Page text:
Growing giant vegetables, showing your best breeding ram or entering your dog in the agility class are all part of the fun,­ although some people take it very seriously indeed! People go to enormous lengths to build carnival floats, groom and polish their ponies and traps and produce flower arrangements of great ingenuity. It is heartening to see such ‘traditional’ ways of life still carrying on so strongly in this technological age.

My partner in crime writing, Julia Wherrell, took the afternoon off to wander around a show local to her up on Dartmoor, the Chagford Show, and took some fun photos to give you a real feel for what goes on. She spent quite a lot of her afternoon in the produce and craft tents and when not in there, she was admiring the prize sheep and cattle, oh, and chickens of course. She says she most definitely did not go near the beer tent(!), but might have swung by the cream teas!

They always say ‘write about what you know’, so if you happen to be a fan of our Swaddlecome Mysteries series, this sort of rural entertainment will be well known to you! 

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Local producer feature: Tarquin’s Gin

Tarquin with bottles of his gin and his Cornish pastis (rather like Pernod).I’ve always enjoyed a long refreshing gin and tonic but, in these days of trendy drinks, gin has taken a bit of a back seat and become rather ‘old hat’. But now, it seems, gin is in! Boutique gins are all the rage and small artisan gin producers are springing up all over the place – we have several in the Westcountry. My partner in writing crime, Julia Wherrell, recently interviewed a new young Cornish gin maker for an article she was writing and, as soon as we discovered he used Devon violets in his gin, we thought you’d like to hear more about it…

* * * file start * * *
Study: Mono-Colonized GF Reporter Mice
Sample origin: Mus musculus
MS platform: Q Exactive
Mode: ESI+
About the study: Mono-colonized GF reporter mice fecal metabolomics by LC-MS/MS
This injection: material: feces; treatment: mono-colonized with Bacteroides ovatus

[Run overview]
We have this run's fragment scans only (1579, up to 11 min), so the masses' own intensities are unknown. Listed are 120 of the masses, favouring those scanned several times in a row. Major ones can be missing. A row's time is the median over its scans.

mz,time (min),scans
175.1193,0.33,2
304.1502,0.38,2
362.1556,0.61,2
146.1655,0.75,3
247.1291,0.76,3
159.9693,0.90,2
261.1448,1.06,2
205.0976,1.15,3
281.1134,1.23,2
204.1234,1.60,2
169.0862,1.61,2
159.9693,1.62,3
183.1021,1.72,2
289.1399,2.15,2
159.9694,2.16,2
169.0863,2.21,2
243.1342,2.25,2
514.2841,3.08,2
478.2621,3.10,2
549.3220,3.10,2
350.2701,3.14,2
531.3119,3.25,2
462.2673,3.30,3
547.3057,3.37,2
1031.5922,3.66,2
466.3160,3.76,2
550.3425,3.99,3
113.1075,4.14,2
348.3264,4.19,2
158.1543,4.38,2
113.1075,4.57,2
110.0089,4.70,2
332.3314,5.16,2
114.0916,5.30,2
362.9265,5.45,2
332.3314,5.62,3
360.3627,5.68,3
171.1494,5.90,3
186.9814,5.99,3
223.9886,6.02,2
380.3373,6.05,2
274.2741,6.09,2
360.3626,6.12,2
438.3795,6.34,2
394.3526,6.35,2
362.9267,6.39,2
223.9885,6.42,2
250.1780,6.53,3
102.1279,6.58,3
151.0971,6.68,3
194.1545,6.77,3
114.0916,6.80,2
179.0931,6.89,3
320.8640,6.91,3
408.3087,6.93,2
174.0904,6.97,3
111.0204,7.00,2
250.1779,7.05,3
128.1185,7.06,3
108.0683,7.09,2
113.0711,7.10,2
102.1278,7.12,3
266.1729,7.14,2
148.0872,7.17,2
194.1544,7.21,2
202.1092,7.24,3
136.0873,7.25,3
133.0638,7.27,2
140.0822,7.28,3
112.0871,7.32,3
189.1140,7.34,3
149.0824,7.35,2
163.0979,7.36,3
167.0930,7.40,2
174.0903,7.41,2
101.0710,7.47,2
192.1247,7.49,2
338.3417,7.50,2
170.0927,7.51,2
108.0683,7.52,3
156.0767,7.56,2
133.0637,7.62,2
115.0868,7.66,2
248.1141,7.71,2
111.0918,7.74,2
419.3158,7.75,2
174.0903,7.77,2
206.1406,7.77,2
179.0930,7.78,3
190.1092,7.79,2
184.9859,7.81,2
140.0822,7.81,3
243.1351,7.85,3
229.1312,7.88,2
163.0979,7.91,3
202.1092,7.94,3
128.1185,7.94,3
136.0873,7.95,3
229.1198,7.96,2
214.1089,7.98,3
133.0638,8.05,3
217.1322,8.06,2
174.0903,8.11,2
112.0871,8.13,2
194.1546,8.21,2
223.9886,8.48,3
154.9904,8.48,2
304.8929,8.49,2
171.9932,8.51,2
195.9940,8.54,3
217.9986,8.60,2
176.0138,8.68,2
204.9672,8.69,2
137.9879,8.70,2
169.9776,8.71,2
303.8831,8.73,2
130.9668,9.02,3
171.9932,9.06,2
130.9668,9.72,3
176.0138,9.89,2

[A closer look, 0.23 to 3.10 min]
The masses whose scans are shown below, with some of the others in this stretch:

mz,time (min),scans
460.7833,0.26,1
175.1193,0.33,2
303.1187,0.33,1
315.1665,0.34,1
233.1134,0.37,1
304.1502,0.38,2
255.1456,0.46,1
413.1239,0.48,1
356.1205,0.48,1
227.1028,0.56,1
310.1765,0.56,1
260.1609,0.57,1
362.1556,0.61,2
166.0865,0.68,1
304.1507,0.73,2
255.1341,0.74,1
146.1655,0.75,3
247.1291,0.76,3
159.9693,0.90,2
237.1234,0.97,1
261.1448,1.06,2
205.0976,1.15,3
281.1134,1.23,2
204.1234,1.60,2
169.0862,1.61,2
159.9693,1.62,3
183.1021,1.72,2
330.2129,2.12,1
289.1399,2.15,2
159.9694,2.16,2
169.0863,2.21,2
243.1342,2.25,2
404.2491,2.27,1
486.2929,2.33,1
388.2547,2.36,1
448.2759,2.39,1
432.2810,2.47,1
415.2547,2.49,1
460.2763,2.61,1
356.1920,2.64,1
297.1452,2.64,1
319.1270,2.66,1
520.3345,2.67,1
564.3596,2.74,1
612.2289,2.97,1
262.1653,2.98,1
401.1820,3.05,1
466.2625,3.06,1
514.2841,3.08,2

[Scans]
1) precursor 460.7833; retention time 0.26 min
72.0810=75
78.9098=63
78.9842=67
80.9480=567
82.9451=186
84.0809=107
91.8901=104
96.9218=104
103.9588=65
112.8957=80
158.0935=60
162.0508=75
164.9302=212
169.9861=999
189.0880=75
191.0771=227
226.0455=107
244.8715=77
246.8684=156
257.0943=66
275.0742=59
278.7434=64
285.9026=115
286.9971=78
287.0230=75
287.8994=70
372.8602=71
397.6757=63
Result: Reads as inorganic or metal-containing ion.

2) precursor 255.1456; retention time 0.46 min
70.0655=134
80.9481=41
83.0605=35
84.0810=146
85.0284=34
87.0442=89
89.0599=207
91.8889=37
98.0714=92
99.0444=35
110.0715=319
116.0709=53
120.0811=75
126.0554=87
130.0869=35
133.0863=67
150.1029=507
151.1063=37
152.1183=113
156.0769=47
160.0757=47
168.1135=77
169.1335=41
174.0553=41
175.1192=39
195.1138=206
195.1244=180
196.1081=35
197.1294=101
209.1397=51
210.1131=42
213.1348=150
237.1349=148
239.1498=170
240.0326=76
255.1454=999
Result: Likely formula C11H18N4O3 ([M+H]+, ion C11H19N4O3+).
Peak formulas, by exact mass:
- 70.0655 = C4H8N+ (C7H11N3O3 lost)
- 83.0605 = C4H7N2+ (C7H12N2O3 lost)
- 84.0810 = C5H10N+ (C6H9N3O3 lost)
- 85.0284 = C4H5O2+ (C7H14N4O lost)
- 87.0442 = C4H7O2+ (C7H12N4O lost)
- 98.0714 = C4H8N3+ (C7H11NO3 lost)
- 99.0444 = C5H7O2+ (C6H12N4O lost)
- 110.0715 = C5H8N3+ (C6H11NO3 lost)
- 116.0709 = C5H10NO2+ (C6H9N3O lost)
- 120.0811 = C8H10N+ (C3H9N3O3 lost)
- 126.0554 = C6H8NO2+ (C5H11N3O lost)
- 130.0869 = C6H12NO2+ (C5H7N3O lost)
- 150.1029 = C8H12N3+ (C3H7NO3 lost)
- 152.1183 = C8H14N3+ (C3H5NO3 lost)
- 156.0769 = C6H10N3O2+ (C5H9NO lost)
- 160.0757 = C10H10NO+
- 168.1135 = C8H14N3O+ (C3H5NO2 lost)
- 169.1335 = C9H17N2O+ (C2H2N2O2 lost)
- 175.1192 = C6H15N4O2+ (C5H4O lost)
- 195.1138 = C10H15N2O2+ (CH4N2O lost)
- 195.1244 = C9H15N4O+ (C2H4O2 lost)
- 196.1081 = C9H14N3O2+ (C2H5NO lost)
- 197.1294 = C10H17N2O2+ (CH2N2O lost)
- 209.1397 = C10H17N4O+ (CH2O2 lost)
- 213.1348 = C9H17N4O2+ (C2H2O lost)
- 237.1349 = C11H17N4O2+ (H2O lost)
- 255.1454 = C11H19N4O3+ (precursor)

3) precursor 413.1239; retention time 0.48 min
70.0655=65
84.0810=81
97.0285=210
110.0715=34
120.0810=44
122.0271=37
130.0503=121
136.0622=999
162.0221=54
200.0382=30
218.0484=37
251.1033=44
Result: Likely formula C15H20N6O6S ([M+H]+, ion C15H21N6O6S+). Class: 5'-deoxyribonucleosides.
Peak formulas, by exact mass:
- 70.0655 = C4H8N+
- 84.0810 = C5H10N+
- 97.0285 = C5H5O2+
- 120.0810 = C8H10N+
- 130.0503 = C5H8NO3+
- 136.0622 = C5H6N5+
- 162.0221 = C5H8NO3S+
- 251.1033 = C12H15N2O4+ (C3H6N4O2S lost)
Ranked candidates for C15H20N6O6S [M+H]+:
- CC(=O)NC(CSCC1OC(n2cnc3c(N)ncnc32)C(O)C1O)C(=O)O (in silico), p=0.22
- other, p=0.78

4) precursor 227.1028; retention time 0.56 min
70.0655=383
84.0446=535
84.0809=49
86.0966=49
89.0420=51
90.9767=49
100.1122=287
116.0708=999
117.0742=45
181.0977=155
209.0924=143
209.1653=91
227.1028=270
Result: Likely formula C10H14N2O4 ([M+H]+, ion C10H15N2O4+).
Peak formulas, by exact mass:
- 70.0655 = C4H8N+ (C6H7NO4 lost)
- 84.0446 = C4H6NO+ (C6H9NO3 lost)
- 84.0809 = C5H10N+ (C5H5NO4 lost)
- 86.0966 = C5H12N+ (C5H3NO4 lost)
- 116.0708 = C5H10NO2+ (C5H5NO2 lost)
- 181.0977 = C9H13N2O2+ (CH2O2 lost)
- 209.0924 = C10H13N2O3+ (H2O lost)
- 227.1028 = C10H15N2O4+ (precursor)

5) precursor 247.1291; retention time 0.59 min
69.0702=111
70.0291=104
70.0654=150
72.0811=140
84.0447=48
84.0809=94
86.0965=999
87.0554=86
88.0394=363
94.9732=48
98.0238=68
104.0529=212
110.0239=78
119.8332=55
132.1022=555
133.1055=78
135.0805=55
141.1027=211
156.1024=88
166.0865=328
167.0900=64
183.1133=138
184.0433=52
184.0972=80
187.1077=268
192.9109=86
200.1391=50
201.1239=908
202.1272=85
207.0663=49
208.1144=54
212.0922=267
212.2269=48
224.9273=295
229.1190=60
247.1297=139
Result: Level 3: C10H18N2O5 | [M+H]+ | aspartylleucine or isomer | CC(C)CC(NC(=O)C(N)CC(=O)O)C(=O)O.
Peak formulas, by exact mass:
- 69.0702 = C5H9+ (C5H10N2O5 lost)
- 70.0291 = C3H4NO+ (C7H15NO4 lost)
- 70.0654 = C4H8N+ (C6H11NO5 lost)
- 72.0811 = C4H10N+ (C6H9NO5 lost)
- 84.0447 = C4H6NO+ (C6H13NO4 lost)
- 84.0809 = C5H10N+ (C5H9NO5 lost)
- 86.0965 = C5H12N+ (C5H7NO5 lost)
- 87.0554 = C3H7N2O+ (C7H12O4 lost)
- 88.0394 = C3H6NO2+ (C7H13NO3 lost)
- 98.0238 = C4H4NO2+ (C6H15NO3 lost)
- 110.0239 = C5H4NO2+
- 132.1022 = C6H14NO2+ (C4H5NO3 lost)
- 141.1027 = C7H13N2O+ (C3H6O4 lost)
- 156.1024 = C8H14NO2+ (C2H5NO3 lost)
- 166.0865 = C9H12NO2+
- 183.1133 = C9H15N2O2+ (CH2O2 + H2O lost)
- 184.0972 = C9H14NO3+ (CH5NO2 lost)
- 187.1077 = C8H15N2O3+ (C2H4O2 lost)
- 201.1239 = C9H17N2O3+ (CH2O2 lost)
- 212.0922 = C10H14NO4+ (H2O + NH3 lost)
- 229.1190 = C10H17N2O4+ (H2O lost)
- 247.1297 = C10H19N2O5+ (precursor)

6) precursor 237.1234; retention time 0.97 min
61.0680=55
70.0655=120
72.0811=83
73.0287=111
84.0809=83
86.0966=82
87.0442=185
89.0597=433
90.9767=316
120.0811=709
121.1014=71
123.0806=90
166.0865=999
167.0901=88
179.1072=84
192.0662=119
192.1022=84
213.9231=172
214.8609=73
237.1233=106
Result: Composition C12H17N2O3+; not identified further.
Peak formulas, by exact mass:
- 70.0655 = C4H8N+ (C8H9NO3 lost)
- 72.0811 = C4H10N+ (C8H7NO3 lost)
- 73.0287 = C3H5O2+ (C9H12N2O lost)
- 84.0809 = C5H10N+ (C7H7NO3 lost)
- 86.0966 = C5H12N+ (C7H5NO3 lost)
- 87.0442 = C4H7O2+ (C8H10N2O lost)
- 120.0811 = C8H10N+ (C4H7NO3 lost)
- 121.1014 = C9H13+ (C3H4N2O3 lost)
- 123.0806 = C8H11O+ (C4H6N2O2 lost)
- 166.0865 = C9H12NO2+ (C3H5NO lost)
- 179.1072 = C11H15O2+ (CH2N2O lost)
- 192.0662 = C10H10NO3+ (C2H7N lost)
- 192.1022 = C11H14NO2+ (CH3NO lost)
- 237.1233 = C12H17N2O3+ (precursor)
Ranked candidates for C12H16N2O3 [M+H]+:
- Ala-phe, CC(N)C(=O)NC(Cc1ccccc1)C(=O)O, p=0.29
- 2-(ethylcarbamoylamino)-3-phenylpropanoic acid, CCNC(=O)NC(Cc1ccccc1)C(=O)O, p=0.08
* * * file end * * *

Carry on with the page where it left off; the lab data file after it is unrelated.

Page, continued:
At just 26, Tarquin Leadbetter seems rather young to have set up his own distillery – but that’s just what he’s done, making him the first person to craft gin in Cornwall for more than a century.

Tarquin is from Devon and, after living and working in London for a few years was very keen to get back to the Westcountry and start up his own business ‘doing something’ in the food and drink industry. Settling in Cornwall, he identified gin as a market with potential and spent the next 18 months distilling the spirit in a traditional copper still on his kitchen cooker.

”After a lot of work and research, I finally perfected my own recipe,” he says. “I use 11 botanicals in addition to the traditional juniper in my gin, resulting in a contemporary take on a classic London Dry.

“One unusual ingredient is the Devon violet. From these I take the delicate leaves, which add a vibrant green freshness to the gin and create something deliciously unique. At the heart of our process is a special flame-fired, copper pot still called Tamara, goddess of the Tamar. The copper gives the gin a very smooth finish – there’s no stainless steel and industrial quantities here! We make small batches of gin, fewer than 300 bottles at a time, and I check every one personally.”

The essential oils present in gin have also been used in herbal medicine for centuries. By looking at each botanical he uses – and its known effect – Tarquin has had fun drawing up a complete character profile of his gin.

“This might provide insight into the effects of drinking Tarquin’s Gin!” he jokes. Here’s the result of his research: